In our last blog, we left with you with the advice that the best marketing strategies come from an in-depth understanding of your customer base. With this in mind, the primary difficulties encountered when creating content for a respective industry become fairly obvious. They typically include:

  • A lack of clarity about the audience for whom the content is being created.
  • A lack of specific goals for the content, making it impossible to measure it’s effectiveness
  • A rigid focus on creating “viral” content as opposed to content amplification through outreach

In the proverbial nutshell, you need to identify your target audience. Without an in-depth understanding of your core constituency, the best you can hope to achieve is to pique the interest of the occasional reader here and there. Not surprisingly, this “strategy” is unlikely to produce much – if anything – in the way of quality traffic or actionable leads. Some webmasters attempt to remedy the effects of this lack of clarity by posting a flood of content, doing so under the misguided notion that, sooner or later, something is bound to resonate with someone, somewhere, sometime, and get fished out of the stream. This does little more than reinforce the image of an organization cursed with scattered focus and a lack of any real understanding about its audience. Even under the best of circumstances, no matter how strong your credentials, this shortcut will probably result in a diminished level of trust that you are able to adequately serve the needs of your customer.

A good rule of thumb: Quantity should never take precedence over quality. Your core audience will recognize – and reward or penalize you for – the difference.

How do you determine who is in your audience and what interests them? Customer profiles of people who have done business with you in the past can be quite helpful in defining your target audience. Of course, this is easiest if you keep meticulous records about your clients. However, if the information you store about your clientele is more vague, you can try filling in the blanks with brief surveys. After all, rarely does it hurt to ask a customer how they feel you could best serve their needs.

Once you have insight into your demographic, there are a few very important questions to ask:

  • What influences your core audience?
  • What do you have to offer that will earn their attention?
  • What sort of content would they value enough to share?
  • What challenges do they have that you could help with?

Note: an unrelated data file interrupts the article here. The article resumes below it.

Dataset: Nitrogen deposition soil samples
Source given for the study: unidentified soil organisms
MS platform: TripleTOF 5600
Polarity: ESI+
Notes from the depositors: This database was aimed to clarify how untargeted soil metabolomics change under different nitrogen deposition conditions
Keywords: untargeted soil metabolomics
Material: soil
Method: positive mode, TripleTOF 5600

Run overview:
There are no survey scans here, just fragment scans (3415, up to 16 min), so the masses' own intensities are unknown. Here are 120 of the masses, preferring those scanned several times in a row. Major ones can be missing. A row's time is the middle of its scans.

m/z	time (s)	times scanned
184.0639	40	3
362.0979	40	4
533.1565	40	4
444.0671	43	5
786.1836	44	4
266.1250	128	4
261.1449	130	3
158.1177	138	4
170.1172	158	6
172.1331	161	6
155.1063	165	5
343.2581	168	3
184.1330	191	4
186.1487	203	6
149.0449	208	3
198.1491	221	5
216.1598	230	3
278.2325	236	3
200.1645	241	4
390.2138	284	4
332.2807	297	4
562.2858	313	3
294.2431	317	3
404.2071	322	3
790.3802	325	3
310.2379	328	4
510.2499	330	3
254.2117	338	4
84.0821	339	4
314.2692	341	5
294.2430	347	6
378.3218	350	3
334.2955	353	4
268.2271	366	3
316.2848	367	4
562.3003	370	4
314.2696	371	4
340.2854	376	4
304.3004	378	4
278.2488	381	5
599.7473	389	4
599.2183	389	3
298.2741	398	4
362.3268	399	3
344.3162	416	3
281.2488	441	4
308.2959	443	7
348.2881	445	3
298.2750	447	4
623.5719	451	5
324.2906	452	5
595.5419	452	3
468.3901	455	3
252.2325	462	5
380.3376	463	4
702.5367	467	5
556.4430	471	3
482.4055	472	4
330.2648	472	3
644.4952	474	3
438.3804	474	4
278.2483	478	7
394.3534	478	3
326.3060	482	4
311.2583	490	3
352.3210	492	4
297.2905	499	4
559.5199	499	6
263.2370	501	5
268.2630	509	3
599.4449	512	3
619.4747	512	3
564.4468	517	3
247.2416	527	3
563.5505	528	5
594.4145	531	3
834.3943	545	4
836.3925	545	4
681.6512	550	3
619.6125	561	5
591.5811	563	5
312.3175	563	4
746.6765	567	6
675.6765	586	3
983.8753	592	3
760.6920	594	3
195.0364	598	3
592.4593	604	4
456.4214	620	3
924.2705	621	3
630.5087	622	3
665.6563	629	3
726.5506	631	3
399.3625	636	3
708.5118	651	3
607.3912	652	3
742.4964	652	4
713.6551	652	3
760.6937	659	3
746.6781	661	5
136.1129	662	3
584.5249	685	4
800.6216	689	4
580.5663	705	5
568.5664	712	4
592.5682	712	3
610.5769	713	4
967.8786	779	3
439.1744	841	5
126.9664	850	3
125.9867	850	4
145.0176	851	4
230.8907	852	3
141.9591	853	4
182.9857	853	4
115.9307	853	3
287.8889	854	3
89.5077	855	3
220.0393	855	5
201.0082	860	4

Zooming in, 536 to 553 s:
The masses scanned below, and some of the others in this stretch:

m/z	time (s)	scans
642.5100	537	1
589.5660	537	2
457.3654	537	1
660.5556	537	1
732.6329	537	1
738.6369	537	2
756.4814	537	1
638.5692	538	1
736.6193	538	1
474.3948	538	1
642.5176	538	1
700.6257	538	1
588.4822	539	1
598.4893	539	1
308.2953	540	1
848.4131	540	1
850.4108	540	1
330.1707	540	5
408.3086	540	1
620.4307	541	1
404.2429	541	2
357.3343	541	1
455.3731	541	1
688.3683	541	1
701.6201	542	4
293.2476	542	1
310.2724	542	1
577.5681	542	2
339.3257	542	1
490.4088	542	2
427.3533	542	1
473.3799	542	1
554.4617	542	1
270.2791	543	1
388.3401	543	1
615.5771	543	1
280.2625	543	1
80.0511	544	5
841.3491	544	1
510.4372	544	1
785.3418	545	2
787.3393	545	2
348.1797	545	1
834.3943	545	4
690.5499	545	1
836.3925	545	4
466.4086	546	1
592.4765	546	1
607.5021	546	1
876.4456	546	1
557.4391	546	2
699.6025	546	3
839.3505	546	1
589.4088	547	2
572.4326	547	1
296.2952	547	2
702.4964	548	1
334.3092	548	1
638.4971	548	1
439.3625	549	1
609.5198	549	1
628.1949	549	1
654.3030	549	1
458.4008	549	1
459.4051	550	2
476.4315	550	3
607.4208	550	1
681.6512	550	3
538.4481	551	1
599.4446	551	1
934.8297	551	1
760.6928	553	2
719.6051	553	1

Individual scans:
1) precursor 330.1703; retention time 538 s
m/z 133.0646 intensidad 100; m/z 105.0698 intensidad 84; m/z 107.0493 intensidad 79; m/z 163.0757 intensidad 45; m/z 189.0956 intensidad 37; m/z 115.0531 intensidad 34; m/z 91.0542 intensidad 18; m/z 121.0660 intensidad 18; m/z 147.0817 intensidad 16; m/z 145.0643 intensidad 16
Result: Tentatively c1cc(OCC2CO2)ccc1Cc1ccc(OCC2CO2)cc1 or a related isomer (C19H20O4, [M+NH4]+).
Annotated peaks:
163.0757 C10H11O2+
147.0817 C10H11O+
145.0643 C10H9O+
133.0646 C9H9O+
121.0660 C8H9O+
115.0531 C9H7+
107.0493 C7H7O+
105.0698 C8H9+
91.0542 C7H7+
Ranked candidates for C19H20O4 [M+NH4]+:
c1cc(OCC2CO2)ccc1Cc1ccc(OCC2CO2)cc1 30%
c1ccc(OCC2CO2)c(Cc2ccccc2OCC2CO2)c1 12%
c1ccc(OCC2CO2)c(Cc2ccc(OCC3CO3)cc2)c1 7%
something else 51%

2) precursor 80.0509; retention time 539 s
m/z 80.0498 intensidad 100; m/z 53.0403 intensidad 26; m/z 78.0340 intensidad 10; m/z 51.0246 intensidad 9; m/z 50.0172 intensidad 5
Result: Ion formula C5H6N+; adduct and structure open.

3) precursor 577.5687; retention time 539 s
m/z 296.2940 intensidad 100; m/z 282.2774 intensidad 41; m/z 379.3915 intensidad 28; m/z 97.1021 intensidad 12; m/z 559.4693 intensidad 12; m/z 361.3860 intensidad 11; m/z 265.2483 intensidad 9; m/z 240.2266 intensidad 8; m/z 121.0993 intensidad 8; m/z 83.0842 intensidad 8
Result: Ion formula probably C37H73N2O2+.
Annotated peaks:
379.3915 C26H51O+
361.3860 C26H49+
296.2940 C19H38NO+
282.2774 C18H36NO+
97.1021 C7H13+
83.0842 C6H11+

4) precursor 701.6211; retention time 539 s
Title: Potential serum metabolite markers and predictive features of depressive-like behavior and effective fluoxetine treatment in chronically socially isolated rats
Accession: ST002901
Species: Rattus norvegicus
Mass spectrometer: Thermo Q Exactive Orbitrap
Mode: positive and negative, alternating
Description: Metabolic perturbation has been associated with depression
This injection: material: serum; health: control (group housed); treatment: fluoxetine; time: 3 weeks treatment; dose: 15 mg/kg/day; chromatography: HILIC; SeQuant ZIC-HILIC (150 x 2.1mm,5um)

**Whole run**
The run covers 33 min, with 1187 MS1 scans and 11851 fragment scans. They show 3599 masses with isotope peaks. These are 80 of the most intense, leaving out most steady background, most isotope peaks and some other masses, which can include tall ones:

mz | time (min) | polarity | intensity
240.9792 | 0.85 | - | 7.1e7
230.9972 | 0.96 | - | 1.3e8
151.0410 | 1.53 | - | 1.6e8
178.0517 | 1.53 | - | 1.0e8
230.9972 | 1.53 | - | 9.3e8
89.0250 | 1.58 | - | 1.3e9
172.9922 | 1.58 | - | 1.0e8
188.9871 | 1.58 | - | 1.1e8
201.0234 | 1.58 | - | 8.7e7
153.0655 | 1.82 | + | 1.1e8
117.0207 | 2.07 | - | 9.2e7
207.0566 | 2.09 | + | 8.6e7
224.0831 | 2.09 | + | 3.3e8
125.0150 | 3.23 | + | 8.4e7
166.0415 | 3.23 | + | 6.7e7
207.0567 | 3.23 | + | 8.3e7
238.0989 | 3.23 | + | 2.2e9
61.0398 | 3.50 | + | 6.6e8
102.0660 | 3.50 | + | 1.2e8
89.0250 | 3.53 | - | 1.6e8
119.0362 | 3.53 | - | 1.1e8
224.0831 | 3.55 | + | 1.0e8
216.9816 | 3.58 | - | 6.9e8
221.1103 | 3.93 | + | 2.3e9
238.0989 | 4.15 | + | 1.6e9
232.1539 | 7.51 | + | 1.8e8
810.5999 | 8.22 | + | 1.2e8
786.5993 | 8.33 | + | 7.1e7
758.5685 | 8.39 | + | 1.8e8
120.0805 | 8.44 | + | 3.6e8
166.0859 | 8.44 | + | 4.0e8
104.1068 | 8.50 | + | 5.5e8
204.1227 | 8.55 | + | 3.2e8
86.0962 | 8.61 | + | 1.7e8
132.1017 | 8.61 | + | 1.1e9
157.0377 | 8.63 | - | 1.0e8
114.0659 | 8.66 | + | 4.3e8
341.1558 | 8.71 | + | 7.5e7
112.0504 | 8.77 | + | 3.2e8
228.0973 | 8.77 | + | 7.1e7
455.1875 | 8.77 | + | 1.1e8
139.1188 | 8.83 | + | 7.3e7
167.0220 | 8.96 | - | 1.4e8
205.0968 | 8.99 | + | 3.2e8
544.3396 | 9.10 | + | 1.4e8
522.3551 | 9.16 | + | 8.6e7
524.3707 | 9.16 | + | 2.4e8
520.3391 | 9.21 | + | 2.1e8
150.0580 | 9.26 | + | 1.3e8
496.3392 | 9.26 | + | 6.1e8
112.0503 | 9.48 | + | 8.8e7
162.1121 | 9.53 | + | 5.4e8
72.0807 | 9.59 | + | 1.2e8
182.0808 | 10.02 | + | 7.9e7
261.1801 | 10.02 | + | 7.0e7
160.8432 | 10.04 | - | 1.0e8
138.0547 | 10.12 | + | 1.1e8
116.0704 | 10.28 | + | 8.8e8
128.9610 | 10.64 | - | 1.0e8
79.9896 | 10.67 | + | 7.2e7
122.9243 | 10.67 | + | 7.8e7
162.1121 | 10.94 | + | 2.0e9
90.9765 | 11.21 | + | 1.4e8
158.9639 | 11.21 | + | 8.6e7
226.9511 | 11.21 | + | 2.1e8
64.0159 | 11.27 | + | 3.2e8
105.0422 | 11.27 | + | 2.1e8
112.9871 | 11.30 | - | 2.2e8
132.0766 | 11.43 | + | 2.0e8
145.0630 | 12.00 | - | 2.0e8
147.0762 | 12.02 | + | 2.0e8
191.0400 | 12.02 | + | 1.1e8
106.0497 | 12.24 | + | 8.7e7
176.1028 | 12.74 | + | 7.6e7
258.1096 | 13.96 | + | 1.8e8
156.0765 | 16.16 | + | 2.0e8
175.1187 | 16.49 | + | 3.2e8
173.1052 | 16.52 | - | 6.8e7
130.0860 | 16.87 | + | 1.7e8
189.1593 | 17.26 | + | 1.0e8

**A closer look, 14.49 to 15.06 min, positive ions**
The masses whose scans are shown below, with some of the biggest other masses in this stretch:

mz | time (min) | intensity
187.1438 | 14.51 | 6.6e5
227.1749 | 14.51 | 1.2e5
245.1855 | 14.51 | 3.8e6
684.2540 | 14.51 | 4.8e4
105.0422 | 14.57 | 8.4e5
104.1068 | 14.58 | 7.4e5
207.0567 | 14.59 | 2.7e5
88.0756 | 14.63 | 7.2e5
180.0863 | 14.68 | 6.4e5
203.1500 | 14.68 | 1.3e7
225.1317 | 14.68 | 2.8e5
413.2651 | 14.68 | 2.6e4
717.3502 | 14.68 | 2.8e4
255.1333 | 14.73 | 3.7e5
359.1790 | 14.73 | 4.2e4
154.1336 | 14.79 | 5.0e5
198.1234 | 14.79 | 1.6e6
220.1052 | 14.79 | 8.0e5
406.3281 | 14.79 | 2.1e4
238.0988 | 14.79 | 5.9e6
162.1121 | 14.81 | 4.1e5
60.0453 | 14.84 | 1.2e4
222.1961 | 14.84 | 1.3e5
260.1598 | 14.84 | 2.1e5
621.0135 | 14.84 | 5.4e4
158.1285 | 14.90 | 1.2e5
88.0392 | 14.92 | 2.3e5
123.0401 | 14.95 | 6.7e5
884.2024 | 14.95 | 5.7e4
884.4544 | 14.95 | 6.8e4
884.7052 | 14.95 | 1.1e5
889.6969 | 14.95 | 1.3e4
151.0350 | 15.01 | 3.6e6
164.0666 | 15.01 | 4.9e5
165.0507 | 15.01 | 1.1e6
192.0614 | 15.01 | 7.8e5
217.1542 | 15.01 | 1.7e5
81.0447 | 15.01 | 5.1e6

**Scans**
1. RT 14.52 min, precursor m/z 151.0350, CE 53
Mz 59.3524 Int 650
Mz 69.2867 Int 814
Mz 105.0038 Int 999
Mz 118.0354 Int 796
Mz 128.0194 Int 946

Analyzing the answers to these questions will provide you with a solid foundation upon which you can safely build your content.

Most developers focus on creating content that will be the most read and the most shared. However, it’s worth noting that most of the content that gets read is never shared, and much of what is shared is never read in its entirety by the recipient. Lastly, some of the most linked-to content is neither shared nor read.

The main priorities for most businesses sharing online are building links and gaining conversions. Finding a linking opportunity and creating content to fit that opportunity is way to make your content more goal-oriented.

Let’s say you’ve done your surveys and found that most of your customer base is made up of young athletic males and that site traffic seems to increase in the mid-morning. Taking advantage of that information is easy: ask local fitness establishments if they would be willing to host your material and then schedule your content to post during those peak traffic times.

Viral content is hard to create, yields results that are impossible to predict, and usually has very little to do with the actual business.  A cute blog with trendy topics can attract viral attention if you hit the right note at the right time, but that attention won’t really be for you or your company.

For real, consistent results, focus on the needs, wants, and interests of the core demographic of your target market: the people to whom you want to sell your products and services.

Quite frankly, other than relying on sheer luck, it’s the only recipe for success.